The Importance of Skin

The Importance of Skin

We know by now that we need to eat the right foods, need to work out, and do stuff that is healthy for us. Because maintaining good health does not happen by accident, it requires work and smart lifestyle choices. But sometimes when we wake up at 6 am to hit the gym before work or shunning the donuts in breakfast, it’s easy to lose sight of for what are we doing all these. So here are some top articles choices that can keep you motivated to lead a healthy lifestyle and keep diseases at bay.

The Importance of Skin

Here in Austin, we hear year-round about the importance of protecting our skin from the harmful rays of the sun, as well as how to detect the early signs of skin cancer. We also think about ways of keeping our skin looking young by removing the fine lines, wrinkles, and discoloration that occur with age.

We do a lot to take care of our skin, yet we really don’t know much about how our skin takes care of us. The truth is that our skin as multiple functions, beyond just making us look good, many of which help keep us alive.

What is actual role of Skin?

Although not commonly thought of as an organ, skin is actually the body’s largest organ. It helps hold all the other organs in place and it maintains the moisture balance in our bodies. Skin also regulates our body temperatures, protects us from ultraviolet radiation, makes vitamin D, and is one of the first lines of defense for our immune system. So, if neglected, poor skin health can have massive effects on a body’s overall health.

Skin Structure

Skin is actually made up of three layers, and each layer has different functions.

·  The top layer is the epidermis. The epidermis contains skin cells, which are layered on top of each other. The topmost layer of skin cells are actually dead cells that have been pushed to the surface, and will eventually flake off. The average person loses between 30,000 and 40,000 dead skin cells per minute. The epidermis also contains the pigment cells that contribute to your skin color, and tanning. Finally, the epidermis contains pores to allow sweat and oils to reach the surface of the skin.

The dermis is the next layer down. The dermis contains all the nerve endings, blood vessels, and oil and sweat glands. It also contains collagen and elastin, which make the skin strong, flexible, and stretchy. When collagen beaks down, it causes wrinkles, and when elastin breaks down the skin can become brittle and tear easily. Cosmetic procedures like laser skin resurfacing, actually stimulate collagen production. If you are looking for something local, you should check out the American Laser Skincare Texas map and adjust it to fit your area.

·  The last layer is called the subcutaneous layer. Subcutaneous actually means “under the skin and this layer is not actual skin; but, because the skin depends so much on this layer, it’s considered part of the skin mechanism. The subcutaneous layer contains fat, and it binds your skin to the muscle and bones beneath, so you don’t end up looking like a Shar-Pei. The subcutaneous layer also contains the hair follicles.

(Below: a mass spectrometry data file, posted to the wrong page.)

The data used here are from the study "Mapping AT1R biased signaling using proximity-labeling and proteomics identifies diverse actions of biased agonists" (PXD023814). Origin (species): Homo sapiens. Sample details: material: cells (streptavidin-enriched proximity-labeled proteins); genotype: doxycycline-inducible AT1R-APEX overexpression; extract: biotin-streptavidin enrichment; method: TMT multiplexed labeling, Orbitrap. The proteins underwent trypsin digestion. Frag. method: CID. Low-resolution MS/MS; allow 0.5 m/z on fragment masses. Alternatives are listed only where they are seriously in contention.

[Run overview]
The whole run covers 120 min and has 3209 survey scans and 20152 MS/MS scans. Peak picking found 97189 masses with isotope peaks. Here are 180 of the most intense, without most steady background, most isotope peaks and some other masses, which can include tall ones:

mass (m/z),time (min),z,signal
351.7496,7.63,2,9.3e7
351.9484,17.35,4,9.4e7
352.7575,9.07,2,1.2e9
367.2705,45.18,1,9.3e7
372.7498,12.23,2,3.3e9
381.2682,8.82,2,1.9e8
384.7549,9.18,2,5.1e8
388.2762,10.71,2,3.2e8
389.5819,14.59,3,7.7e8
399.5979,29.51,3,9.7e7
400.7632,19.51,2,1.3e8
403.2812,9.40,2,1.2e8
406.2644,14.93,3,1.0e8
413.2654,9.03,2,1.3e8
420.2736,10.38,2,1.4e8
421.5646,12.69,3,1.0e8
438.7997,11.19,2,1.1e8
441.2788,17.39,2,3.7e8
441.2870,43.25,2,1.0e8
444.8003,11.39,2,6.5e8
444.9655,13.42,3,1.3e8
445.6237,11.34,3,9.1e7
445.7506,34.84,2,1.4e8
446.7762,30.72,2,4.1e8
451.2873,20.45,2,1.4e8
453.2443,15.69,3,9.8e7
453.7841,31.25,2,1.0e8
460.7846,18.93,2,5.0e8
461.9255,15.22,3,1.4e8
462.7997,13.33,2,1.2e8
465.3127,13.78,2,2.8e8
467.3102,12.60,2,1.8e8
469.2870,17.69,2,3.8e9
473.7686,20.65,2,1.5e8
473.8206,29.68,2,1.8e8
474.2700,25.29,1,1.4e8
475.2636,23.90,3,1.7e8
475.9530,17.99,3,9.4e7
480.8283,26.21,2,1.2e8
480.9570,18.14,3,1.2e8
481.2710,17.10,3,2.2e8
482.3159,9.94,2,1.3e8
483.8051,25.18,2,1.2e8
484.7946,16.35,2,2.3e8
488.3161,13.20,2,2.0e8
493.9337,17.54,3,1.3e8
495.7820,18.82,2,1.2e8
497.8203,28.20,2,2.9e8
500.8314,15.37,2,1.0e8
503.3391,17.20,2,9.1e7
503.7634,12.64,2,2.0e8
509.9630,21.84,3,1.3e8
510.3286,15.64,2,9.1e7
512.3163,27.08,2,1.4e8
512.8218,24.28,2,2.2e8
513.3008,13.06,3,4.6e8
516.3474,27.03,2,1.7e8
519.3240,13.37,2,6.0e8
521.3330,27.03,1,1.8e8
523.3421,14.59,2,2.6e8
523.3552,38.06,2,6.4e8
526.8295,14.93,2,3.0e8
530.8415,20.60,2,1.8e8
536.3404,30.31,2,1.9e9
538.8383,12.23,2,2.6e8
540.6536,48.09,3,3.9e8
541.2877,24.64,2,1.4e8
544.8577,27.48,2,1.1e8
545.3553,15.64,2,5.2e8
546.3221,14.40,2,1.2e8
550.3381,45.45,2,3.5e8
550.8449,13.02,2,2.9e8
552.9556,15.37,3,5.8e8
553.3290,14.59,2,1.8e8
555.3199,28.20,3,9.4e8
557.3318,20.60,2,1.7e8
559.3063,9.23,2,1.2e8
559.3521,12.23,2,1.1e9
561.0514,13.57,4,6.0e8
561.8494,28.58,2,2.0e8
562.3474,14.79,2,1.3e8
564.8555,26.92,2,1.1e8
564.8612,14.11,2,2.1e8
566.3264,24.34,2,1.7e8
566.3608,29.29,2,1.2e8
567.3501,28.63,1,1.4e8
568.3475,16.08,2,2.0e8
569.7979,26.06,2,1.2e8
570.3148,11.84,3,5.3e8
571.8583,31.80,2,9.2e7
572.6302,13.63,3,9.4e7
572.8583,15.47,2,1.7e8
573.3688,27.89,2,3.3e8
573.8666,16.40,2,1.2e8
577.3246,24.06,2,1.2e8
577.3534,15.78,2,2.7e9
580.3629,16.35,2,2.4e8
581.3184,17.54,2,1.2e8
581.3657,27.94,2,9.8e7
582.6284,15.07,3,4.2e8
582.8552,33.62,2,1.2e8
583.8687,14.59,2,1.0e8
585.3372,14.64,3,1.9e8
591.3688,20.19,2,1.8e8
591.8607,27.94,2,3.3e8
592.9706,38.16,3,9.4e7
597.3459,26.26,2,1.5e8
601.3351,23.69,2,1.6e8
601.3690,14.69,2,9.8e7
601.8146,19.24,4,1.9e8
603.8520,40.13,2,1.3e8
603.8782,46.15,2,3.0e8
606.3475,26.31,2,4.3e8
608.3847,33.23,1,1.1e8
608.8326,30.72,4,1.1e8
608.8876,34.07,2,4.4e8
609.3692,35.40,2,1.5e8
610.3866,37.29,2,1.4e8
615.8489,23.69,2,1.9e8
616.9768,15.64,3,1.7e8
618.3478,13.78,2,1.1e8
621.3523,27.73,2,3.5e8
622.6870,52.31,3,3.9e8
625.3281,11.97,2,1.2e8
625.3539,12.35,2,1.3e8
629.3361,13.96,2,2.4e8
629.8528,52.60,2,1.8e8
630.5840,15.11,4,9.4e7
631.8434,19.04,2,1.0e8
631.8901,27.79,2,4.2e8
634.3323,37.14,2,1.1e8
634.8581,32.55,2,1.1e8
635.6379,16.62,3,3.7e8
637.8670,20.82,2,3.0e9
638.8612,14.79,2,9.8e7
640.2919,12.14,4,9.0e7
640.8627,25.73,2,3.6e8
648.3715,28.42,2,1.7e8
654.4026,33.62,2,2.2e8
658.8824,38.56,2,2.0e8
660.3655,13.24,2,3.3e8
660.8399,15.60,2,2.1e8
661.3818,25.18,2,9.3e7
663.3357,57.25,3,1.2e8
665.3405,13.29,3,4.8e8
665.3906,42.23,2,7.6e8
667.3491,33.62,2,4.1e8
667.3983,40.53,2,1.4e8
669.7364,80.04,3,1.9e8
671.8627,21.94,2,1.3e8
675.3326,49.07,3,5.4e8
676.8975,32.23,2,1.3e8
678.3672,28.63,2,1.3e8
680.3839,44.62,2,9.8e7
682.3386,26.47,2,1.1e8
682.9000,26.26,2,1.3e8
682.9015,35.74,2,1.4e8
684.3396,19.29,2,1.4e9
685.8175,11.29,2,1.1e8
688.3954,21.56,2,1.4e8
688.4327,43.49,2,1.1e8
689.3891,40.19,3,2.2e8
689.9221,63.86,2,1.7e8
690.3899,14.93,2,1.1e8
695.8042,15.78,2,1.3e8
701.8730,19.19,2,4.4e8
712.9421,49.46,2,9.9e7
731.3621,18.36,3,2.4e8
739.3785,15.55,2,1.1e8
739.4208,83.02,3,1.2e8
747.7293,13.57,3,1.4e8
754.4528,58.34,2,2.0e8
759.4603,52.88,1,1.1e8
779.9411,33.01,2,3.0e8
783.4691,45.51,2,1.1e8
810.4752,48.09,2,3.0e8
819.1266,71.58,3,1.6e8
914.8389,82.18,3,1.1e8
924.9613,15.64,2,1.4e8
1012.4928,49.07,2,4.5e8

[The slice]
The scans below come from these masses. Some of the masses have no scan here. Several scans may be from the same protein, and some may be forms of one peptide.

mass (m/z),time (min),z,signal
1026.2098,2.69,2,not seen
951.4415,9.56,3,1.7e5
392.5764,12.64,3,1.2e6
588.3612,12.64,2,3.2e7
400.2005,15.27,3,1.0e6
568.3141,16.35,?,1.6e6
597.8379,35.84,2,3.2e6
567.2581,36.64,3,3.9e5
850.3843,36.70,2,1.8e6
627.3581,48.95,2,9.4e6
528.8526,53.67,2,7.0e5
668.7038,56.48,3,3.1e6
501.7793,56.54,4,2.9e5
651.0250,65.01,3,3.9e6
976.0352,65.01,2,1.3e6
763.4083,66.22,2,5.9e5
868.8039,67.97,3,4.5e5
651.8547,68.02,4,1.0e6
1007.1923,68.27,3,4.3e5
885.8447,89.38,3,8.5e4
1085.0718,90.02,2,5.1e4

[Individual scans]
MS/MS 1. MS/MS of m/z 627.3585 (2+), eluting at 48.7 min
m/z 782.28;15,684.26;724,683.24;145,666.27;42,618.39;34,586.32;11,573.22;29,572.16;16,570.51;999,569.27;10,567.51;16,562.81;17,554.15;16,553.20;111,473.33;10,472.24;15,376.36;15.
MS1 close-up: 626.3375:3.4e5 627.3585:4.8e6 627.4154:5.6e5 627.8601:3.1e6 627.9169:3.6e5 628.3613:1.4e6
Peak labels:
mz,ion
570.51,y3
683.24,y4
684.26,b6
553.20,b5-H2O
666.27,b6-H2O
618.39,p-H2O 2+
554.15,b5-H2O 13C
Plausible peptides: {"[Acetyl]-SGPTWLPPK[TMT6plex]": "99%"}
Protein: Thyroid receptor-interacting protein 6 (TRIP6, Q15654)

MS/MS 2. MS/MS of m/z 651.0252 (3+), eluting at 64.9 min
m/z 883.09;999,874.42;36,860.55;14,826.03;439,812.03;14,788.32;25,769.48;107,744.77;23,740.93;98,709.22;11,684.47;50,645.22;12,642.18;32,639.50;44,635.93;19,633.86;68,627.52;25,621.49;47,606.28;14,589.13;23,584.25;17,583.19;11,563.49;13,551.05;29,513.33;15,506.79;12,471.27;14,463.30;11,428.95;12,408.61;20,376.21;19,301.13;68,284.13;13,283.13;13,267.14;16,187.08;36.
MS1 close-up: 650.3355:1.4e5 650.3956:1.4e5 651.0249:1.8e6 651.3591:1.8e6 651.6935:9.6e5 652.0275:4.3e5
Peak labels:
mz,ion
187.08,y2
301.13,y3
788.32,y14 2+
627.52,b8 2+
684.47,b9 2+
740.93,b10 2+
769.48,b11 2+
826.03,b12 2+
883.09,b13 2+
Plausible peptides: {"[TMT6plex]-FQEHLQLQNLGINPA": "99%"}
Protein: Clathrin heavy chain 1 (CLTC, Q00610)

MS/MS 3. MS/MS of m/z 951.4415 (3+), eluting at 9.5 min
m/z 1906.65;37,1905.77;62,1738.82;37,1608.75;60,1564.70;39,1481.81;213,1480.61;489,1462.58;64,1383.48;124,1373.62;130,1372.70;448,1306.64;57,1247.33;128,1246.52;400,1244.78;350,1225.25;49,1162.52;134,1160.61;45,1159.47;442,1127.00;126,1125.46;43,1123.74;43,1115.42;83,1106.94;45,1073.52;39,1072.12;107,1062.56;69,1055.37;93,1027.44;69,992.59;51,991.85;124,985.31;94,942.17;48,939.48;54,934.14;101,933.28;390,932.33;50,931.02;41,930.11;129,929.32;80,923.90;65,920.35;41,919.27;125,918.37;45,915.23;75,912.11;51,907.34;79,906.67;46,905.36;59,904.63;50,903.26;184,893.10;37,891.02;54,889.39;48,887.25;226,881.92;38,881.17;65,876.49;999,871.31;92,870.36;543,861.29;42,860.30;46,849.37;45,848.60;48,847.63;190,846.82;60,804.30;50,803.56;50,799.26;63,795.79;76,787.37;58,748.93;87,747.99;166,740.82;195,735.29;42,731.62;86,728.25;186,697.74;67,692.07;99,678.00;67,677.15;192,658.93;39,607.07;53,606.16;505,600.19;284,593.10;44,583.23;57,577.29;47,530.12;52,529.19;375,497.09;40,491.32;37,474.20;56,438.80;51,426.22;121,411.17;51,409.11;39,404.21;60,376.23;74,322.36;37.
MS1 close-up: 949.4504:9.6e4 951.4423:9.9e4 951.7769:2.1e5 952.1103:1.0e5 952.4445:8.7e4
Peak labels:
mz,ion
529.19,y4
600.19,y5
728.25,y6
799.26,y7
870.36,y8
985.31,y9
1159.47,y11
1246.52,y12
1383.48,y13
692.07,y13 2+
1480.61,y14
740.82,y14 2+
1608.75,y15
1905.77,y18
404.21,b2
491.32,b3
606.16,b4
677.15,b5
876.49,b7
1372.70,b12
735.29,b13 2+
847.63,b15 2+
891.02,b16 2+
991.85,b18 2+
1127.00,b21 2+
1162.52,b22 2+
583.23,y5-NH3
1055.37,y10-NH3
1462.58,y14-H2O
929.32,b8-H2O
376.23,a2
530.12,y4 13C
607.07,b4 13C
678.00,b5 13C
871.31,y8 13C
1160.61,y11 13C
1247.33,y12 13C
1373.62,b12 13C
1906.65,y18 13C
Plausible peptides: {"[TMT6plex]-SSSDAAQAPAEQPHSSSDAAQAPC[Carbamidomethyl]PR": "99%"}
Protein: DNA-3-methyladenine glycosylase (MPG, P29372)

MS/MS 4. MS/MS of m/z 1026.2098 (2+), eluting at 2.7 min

Skin Functions

Earlier we touched on some of the things your skin does; here we will explore exactly how it performs some of those functions.

Maintaining the Moisture Balance

It’s probably clear that our skin holds our organs in place by covering our entire bodies. That same mechanism also keeps the water inside from getting out, and the water outside from getting in. This feature is what allows us to live on land. We do lose some water through our sweat glands, but that doesn’t come directly from the tissues beneath the skin, it has to go through a special process. This brings us to…

Body Temperature Regulation

Sweat is one of the most effective ways that we stop ourselves from overheating. In hot temperatures, your body opens the blood vessels on the surface of the skin, and releases sweat through the sweat glands. The sweat is slightly cooler than the surface of our skin, and that helps cool down the blood near the surface. The outside air causes the sweat to evaporate, which pulls more heat off the body and cools down the blood even more. That cooler blood circulates, keeping your entire body cool.

Your skin also protects you from getting too cold. In cold temperatures your body constricts the blood vessels near the surface, to protect them from getting over-cooled. The same muscles that constrict those vessels are also responsible for goose bumps.

Ultraviolet Protection & Vitamin D

Your body contains two types of highly specialized cells that also happen to work against each other. One type makes vitamin D, and the other makes you tan.

The cells that make vitamin D are activated by ultraviolet light. The vitamin D cells love ultraviolet rays, and would probably soak them up all day, if they could.

The cells that make you tan are also activated by ultraviolet light. However, these cells hate ultraviolet, because it can damage the body. So their sole purpose is to darken like a sun shade to protect the structures beneath the dermis – including the cells that make vitamin D.

This is one of the reasons why people with darker skin tend to have lower vitamin D levels.

The Immune System

Your skin protects your body for diseases and infections by providing a strong, waterproof barrier, and also by having its own immune cells, called Langerhans cells. These cells detect when the skin barrier has been breached and sends lymphocytes to the area to fight off

Knowing how many jobs our skin performs, you can see why it’s important to keep it protected, and repair it when it becomes damaged.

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